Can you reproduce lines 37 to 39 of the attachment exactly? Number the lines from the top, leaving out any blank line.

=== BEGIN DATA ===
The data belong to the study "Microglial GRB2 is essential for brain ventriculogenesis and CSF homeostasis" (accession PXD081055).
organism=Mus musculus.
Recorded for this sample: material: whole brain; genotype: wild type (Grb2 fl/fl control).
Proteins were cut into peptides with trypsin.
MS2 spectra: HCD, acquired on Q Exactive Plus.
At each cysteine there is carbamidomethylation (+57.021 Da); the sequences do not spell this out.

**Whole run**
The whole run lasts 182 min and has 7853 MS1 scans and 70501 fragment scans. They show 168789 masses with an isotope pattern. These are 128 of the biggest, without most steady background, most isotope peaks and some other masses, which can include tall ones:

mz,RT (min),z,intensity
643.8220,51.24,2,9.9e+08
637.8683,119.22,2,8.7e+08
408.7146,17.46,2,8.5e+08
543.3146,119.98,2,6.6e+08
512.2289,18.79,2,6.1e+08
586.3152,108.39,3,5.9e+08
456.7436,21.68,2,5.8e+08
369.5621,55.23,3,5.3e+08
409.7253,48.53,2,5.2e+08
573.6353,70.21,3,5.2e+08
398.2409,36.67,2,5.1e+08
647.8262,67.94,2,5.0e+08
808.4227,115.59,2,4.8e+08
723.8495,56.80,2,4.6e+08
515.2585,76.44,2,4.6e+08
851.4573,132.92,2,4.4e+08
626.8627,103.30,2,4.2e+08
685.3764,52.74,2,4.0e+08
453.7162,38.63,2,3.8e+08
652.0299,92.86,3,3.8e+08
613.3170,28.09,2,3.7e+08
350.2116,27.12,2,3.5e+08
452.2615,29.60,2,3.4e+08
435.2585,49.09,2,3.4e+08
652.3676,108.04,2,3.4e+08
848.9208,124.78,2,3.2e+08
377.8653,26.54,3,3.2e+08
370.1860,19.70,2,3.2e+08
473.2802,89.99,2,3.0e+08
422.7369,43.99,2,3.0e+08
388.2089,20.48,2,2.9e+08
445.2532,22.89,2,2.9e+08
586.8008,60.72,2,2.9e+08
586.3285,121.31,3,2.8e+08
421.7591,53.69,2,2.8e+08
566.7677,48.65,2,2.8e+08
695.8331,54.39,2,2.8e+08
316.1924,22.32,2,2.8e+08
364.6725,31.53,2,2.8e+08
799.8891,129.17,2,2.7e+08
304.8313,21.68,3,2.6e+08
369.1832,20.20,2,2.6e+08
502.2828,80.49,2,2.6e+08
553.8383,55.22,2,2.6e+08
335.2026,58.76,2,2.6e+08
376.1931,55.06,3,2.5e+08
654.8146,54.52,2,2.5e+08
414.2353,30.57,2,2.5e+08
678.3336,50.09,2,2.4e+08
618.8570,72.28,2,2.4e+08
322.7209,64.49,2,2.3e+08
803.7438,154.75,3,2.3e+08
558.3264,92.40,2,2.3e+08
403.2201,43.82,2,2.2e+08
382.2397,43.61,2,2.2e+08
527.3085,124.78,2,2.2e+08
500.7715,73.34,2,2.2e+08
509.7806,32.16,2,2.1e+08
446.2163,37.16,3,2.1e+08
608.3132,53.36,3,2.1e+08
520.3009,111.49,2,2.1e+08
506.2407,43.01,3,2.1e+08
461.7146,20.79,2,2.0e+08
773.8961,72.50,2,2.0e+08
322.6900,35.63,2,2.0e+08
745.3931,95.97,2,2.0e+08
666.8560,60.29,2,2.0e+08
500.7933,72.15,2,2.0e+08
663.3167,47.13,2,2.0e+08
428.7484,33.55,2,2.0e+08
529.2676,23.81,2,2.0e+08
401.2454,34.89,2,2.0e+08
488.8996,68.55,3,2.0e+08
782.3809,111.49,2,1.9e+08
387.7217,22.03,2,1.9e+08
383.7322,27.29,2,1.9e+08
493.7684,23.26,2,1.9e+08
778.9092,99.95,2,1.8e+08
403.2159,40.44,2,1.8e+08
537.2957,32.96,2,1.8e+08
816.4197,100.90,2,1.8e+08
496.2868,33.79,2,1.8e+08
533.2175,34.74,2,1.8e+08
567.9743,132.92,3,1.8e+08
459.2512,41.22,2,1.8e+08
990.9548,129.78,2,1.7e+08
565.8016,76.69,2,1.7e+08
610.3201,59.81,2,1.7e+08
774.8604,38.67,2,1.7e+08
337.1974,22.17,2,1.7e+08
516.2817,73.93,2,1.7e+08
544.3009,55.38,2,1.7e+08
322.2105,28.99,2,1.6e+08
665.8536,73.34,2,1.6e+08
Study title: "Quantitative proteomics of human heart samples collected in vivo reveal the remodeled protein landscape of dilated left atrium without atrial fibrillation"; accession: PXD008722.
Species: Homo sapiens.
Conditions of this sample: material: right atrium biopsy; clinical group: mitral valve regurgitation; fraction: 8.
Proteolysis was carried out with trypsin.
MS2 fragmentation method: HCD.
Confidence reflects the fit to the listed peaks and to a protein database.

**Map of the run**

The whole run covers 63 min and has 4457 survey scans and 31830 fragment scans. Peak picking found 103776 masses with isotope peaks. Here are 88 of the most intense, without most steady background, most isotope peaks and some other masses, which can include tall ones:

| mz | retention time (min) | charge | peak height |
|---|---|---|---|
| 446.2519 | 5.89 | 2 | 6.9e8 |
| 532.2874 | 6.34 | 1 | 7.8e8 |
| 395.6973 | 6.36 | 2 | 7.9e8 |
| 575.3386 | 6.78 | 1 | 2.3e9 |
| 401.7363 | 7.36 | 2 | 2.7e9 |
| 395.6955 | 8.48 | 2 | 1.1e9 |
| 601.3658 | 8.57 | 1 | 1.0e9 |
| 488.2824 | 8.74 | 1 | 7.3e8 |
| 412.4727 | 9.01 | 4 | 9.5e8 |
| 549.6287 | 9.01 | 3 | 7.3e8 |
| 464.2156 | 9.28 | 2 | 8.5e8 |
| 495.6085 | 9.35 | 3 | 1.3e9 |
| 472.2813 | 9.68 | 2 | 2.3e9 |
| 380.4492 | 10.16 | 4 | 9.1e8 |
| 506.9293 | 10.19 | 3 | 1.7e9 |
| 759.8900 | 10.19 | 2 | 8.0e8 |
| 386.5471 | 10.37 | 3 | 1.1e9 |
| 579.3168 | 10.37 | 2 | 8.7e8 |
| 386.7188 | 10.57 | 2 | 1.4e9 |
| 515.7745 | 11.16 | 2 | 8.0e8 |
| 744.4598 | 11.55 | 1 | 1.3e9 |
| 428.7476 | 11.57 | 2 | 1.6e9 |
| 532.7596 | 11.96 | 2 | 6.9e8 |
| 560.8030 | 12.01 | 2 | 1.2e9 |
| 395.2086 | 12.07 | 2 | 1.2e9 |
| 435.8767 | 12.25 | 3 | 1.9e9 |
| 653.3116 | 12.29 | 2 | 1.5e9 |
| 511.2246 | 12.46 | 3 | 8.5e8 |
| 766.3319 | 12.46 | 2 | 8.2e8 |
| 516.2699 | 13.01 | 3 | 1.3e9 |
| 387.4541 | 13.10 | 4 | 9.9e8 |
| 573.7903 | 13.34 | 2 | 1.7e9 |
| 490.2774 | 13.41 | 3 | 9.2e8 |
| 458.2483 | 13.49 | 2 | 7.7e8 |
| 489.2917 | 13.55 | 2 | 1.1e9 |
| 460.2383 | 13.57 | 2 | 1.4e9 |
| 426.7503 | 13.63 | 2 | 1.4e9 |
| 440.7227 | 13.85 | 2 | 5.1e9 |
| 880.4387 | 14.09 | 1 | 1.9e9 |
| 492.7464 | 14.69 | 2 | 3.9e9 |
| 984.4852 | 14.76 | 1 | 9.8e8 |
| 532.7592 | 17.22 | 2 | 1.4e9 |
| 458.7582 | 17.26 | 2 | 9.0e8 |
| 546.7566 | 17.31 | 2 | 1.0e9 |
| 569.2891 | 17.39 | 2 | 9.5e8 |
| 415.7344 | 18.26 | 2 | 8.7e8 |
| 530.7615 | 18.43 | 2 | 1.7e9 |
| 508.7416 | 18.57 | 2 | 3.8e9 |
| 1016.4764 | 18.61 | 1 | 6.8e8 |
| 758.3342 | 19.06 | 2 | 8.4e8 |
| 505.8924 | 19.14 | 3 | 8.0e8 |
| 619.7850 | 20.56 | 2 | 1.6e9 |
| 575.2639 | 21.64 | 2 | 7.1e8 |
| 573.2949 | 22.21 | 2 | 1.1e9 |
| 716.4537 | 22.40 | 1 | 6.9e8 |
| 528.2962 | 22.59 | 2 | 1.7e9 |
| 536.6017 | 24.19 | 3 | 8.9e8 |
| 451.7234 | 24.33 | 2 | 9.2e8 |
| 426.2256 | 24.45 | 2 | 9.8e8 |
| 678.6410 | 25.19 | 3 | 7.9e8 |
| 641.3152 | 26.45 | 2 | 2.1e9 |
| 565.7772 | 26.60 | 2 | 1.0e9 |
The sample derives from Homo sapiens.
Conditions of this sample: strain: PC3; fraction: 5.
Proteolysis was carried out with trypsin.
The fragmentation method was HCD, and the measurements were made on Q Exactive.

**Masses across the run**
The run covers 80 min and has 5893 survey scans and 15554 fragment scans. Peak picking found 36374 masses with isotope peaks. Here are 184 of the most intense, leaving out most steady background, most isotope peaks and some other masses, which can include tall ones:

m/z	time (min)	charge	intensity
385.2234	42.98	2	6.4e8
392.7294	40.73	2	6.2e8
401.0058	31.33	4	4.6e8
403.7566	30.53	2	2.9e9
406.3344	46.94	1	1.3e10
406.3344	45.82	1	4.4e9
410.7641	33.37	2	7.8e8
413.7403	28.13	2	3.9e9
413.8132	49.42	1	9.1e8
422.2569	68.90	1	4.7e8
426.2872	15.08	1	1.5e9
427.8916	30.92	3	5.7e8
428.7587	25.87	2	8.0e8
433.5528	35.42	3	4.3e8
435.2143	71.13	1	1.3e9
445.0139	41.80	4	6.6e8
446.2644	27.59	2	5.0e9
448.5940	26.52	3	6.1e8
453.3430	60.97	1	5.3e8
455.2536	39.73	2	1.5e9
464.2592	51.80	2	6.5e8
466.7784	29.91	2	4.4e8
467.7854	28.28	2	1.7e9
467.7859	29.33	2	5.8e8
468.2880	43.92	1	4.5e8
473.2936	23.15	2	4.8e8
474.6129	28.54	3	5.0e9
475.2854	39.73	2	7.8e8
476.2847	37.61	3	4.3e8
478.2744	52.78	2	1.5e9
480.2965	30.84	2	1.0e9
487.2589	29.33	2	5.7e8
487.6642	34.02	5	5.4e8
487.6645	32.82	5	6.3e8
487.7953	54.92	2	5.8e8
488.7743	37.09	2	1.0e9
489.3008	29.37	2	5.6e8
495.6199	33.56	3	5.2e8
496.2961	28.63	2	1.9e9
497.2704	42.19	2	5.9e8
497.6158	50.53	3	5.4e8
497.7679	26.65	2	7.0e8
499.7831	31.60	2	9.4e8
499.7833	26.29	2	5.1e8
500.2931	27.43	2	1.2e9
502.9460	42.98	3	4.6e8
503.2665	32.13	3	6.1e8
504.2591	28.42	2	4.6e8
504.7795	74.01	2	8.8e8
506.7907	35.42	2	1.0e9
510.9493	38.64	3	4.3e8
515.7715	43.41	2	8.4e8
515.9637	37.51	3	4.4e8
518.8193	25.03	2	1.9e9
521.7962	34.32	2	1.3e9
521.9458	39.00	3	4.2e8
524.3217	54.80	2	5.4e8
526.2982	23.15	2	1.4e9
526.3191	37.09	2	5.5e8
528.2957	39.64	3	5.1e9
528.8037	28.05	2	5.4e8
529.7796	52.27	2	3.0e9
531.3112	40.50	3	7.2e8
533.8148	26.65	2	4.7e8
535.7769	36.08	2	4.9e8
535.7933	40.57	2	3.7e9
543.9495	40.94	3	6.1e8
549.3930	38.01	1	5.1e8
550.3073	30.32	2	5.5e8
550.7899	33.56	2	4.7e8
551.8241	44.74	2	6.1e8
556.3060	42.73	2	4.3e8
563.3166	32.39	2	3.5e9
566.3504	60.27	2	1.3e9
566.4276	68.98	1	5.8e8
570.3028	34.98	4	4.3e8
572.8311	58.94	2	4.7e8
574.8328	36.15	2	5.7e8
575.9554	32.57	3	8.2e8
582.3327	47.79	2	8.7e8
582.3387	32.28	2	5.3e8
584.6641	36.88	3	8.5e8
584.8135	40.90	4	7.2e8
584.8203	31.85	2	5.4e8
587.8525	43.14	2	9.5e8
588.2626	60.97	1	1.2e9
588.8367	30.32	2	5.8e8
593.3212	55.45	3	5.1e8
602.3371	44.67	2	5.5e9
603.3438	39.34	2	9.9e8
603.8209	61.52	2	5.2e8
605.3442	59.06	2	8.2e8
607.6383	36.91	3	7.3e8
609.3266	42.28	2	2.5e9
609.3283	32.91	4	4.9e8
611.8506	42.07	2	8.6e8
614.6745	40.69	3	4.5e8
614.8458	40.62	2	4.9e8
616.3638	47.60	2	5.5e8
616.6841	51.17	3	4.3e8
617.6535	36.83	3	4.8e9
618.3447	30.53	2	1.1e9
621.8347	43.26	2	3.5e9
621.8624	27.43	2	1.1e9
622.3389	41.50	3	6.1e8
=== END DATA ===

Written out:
370.1860,19.70,2,3.2e+08
473.2802,89.99,2,3.0e+08
422.7369,43.99,2,3.0e+08